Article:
Hydro-Québec welcomes competition
by Sylvain Comeau
Would open competition in Quebec's electricity market be good for Hydro-Québec and for the province? A spokesperson for the utility told a Concordia audience recently that it would.
At a panel discussion on March 18 at the School of Community and Public Affairs (SCPA), Hydro-Québec director of strategic planning Roger Lanoue said that Quebec has a natural competitive advantage that can be used to turn the province into a continental energy centre.
"The opening of [electricity] markets offers tremendous growth opportunities," he said. "Electricity rates in the U.S. are as high as 9.5 cents per kilowatt-hour in Maine, and 11.7 cents per kwh in New Hampshire. We see a unique opportunity to produce electricity at 3 cents per kwh and sell it outside of Quebec at an average price of over 4.9 cents."
Lanoue added that the electricity market in the American northeast alone is $55 billion, so that even a one-per-cent market share would mean a tremendous, job-creating $550-million windfall for Hydro-Québec. Even the prospect of American competition, similar to the current long-distance telephone wars, doesn't worry the crown corporation.
"Hydro-Québec is freezing domestic electricity rates for the next four years, so our prices will remain competitive both inside and out of Quebec."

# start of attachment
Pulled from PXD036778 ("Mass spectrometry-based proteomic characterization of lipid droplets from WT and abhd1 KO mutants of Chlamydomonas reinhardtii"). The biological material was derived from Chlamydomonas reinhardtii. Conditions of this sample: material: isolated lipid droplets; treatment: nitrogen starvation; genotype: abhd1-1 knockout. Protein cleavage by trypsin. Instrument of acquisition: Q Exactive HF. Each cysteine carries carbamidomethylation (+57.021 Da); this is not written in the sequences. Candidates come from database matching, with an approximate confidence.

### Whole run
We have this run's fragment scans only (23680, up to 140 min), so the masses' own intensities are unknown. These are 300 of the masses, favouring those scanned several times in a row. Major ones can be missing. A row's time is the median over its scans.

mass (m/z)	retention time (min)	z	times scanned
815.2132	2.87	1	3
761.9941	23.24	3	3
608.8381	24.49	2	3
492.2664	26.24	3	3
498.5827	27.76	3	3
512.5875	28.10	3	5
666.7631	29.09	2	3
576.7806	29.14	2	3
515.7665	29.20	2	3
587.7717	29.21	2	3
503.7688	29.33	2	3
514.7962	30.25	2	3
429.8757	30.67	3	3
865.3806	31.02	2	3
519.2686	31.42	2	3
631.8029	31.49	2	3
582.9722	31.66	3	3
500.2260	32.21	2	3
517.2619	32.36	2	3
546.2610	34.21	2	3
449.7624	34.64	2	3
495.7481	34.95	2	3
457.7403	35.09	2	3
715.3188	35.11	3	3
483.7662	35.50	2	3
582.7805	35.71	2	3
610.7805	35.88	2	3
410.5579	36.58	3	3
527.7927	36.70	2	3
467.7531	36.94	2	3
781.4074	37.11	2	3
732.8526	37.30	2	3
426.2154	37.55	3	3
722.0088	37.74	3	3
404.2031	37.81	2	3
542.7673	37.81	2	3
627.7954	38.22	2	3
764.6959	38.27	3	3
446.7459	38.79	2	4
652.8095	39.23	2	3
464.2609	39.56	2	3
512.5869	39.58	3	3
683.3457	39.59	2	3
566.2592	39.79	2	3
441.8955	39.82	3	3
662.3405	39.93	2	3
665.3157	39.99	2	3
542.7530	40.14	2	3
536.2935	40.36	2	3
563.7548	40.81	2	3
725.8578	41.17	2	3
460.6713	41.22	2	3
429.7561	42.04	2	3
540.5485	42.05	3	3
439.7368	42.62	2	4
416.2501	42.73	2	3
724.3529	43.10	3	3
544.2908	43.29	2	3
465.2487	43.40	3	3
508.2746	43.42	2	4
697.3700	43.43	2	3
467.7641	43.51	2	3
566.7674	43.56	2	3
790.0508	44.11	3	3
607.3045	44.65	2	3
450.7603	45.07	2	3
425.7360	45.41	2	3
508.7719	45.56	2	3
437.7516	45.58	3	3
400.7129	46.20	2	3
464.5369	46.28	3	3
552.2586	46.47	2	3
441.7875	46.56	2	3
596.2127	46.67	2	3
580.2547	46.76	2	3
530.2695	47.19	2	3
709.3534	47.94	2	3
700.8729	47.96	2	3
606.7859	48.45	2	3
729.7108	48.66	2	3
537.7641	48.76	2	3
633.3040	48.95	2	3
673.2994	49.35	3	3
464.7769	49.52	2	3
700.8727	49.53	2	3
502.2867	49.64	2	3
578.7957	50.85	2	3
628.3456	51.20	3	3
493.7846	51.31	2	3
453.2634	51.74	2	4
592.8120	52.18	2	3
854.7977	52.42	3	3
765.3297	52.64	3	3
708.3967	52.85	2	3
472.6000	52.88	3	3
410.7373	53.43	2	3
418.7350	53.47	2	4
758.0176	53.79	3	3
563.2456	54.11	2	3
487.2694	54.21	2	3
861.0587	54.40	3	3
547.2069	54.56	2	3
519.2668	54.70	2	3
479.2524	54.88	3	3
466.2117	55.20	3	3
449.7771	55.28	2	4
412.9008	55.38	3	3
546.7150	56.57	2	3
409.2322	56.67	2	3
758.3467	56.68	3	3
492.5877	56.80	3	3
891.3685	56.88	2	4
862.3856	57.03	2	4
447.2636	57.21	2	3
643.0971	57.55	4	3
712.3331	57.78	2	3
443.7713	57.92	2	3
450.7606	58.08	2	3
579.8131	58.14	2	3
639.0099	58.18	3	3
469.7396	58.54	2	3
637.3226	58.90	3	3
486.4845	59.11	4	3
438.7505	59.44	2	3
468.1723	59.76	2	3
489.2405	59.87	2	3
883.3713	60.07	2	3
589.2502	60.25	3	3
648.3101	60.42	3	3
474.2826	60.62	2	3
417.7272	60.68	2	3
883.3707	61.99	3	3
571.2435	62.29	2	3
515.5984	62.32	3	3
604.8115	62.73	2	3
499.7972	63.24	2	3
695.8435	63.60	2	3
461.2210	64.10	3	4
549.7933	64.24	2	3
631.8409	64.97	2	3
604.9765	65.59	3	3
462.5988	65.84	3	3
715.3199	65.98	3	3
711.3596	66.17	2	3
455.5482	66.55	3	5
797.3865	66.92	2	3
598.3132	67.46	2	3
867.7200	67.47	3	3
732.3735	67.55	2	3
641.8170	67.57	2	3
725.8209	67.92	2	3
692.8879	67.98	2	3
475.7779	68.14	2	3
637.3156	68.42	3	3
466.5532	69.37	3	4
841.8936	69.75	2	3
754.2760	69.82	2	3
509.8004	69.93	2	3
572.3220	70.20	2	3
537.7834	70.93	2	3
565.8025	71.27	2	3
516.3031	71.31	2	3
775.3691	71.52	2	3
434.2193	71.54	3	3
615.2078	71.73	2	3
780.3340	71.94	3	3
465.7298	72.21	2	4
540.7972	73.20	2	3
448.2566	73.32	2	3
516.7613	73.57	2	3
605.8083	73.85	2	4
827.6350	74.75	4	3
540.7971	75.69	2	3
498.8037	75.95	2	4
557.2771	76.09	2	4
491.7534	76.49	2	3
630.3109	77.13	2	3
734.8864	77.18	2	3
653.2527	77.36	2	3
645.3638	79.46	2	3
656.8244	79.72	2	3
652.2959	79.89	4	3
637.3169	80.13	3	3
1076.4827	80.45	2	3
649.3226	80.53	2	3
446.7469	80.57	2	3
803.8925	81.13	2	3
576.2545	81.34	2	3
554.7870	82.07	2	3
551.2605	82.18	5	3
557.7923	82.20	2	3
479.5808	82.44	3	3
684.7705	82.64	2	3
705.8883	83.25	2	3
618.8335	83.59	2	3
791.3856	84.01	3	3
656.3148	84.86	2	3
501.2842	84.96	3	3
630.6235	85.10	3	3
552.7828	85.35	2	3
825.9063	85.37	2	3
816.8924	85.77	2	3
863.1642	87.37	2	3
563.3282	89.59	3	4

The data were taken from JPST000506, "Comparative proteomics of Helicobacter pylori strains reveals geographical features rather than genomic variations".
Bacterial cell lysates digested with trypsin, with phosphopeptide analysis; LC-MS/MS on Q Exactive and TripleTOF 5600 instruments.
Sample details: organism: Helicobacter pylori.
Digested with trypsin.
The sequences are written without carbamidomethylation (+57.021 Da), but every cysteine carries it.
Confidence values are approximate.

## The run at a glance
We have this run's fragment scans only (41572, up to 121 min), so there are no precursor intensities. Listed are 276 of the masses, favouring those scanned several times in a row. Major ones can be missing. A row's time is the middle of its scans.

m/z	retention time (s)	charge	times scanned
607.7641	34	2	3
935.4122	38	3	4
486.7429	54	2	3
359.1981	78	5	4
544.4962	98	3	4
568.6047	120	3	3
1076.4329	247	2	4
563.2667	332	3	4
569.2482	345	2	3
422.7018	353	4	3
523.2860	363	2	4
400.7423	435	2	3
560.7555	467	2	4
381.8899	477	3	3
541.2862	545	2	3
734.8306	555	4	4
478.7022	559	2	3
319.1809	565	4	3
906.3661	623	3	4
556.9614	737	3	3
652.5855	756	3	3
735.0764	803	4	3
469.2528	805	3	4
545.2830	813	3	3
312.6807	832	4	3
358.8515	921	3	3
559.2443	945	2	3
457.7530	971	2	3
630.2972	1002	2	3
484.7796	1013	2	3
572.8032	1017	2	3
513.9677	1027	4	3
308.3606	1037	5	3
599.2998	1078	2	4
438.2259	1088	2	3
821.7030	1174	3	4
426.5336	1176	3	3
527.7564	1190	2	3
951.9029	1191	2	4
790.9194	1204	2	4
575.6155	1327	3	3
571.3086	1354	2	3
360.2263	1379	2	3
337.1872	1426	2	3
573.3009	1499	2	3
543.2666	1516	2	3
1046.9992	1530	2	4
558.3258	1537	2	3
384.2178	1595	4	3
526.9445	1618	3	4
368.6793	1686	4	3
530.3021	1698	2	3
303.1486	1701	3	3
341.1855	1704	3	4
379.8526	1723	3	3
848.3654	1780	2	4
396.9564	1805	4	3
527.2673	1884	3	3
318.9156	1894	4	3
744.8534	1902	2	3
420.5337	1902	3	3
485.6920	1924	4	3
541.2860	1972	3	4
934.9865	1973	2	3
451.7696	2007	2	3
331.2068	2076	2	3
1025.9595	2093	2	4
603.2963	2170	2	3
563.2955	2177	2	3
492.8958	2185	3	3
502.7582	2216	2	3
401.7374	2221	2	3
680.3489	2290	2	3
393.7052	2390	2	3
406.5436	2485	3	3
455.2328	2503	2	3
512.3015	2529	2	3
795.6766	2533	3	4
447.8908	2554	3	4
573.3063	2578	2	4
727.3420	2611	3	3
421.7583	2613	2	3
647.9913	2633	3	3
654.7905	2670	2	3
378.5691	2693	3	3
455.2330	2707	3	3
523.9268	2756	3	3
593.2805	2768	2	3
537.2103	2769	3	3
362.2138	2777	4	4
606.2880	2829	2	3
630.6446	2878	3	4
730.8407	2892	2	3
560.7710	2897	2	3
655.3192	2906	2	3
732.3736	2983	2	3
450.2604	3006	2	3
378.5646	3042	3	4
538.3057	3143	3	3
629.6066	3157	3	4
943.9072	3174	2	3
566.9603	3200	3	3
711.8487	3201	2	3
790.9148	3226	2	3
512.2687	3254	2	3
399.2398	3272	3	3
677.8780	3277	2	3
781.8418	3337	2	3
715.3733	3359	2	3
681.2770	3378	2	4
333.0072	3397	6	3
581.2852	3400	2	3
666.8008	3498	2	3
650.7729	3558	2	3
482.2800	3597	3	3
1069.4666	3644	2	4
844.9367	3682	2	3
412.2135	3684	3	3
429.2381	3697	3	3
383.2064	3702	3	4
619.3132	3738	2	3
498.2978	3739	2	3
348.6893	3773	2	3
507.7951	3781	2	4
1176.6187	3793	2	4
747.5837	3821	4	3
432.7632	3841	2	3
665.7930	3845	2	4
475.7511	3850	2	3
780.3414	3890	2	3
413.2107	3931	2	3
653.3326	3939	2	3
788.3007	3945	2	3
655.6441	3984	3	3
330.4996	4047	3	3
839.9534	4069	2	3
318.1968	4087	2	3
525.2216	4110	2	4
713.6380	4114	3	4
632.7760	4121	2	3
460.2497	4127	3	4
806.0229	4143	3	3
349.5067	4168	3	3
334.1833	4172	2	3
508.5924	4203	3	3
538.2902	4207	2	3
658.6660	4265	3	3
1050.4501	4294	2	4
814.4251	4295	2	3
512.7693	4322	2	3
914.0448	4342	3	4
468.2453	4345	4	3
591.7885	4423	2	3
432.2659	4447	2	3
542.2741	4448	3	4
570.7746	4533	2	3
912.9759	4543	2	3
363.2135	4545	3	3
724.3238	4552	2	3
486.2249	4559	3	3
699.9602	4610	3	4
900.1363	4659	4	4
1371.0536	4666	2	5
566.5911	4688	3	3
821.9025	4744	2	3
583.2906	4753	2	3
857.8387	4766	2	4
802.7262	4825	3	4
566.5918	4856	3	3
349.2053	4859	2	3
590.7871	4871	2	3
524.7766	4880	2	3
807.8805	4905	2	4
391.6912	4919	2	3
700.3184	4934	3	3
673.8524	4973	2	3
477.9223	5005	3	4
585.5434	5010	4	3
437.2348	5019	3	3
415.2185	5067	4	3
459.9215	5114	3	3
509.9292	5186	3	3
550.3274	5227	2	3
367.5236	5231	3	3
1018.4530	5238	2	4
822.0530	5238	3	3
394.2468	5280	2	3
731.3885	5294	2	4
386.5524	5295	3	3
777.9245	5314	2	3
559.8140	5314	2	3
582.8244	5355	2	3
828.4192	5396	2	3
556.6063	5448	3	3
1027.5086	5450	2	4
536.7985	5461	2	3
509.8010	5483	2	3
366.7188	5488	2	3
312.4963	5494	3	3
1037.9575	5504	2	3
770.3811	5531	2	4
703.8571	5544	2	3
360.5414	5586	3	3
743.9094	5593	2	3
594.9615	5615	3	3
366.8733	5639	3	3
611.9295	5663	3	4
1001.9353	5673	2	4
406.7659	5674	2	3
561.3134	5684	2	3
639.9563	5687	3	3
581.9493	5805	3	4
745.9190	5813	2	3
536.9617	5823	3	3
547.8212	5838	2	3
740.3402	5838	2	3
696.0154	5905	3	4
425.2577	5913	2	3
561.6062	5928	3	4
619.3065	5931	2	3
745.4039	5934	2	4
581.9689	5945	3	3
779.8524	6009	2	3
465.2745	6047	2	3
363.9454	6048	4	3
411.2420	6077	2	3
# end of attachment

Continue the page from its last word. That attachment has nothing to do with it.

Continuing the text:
But Manon Lacharité, a spokesperson for the energy portfolio at the Union québécoise pour la conservation de la nature, said that deregulation in the American market is not an opportunity for Quebec.
"American deregulation is aimed at reaching what we already have: parity of electricity rates," Lacharité said. "Our system is the envy of everyone, so why should we change it?" She feels that there is a lot more to the deregulation issue than lucrative American contracts and the price of kilowatt hours.
"We will have to kill more rivers to supply the American demand. In many places in the U.S., they are tearing down dams to give life back to their rivers. Meanwhile, to show how smart we are, we will destroy our rivers to provide them with hydro-electricity."
Quebec's deputy minister of natural resources, Jacques Lebuis, who was also on the panel, answered that financial cost will limit the environmental impact.
"We won't be developing hundreds of rivers," Lebuis said. "The high cost of new projects will be a strong brake on this kind of development. Market forces will have an influence, but so will environmental rules. We are not planning to deplete our hydraulic heritage for export purposes."
But Lacharité answered by quoting from an article in Le Devoir that stated that "one or many rivers will be developed" to make Hydro-Québec's expansion possible.
Jean-François Blain, vice-president of the Parti Québécois for Vaudreuil-Soulanges, unexpectedly sided with Lacharité, "so this won't be a three-against-one debate." Blain wants his party to avoid blindly following the lead of our southern neighbors.
"Governments today are taking a fatalistic attitude towards deregulation and privatization, saying that the opening of markets is an inescapable global phenomenon," Blain said. "So our political representatives, whether they are PQ, Liberals, or PC, are abdicating their responsibility to launch a debate on everything that is at stake. We have to ask whether the risks of opening the market outweigh the benefits."
Lebuis answered that privatization is not on the agenda, and that the government has guaranteed an open debate "if we decide to move ahead with opening the market."
The panel was organized by SCPA students Régis Loreau, Julian Cleary and Alex Schmidt.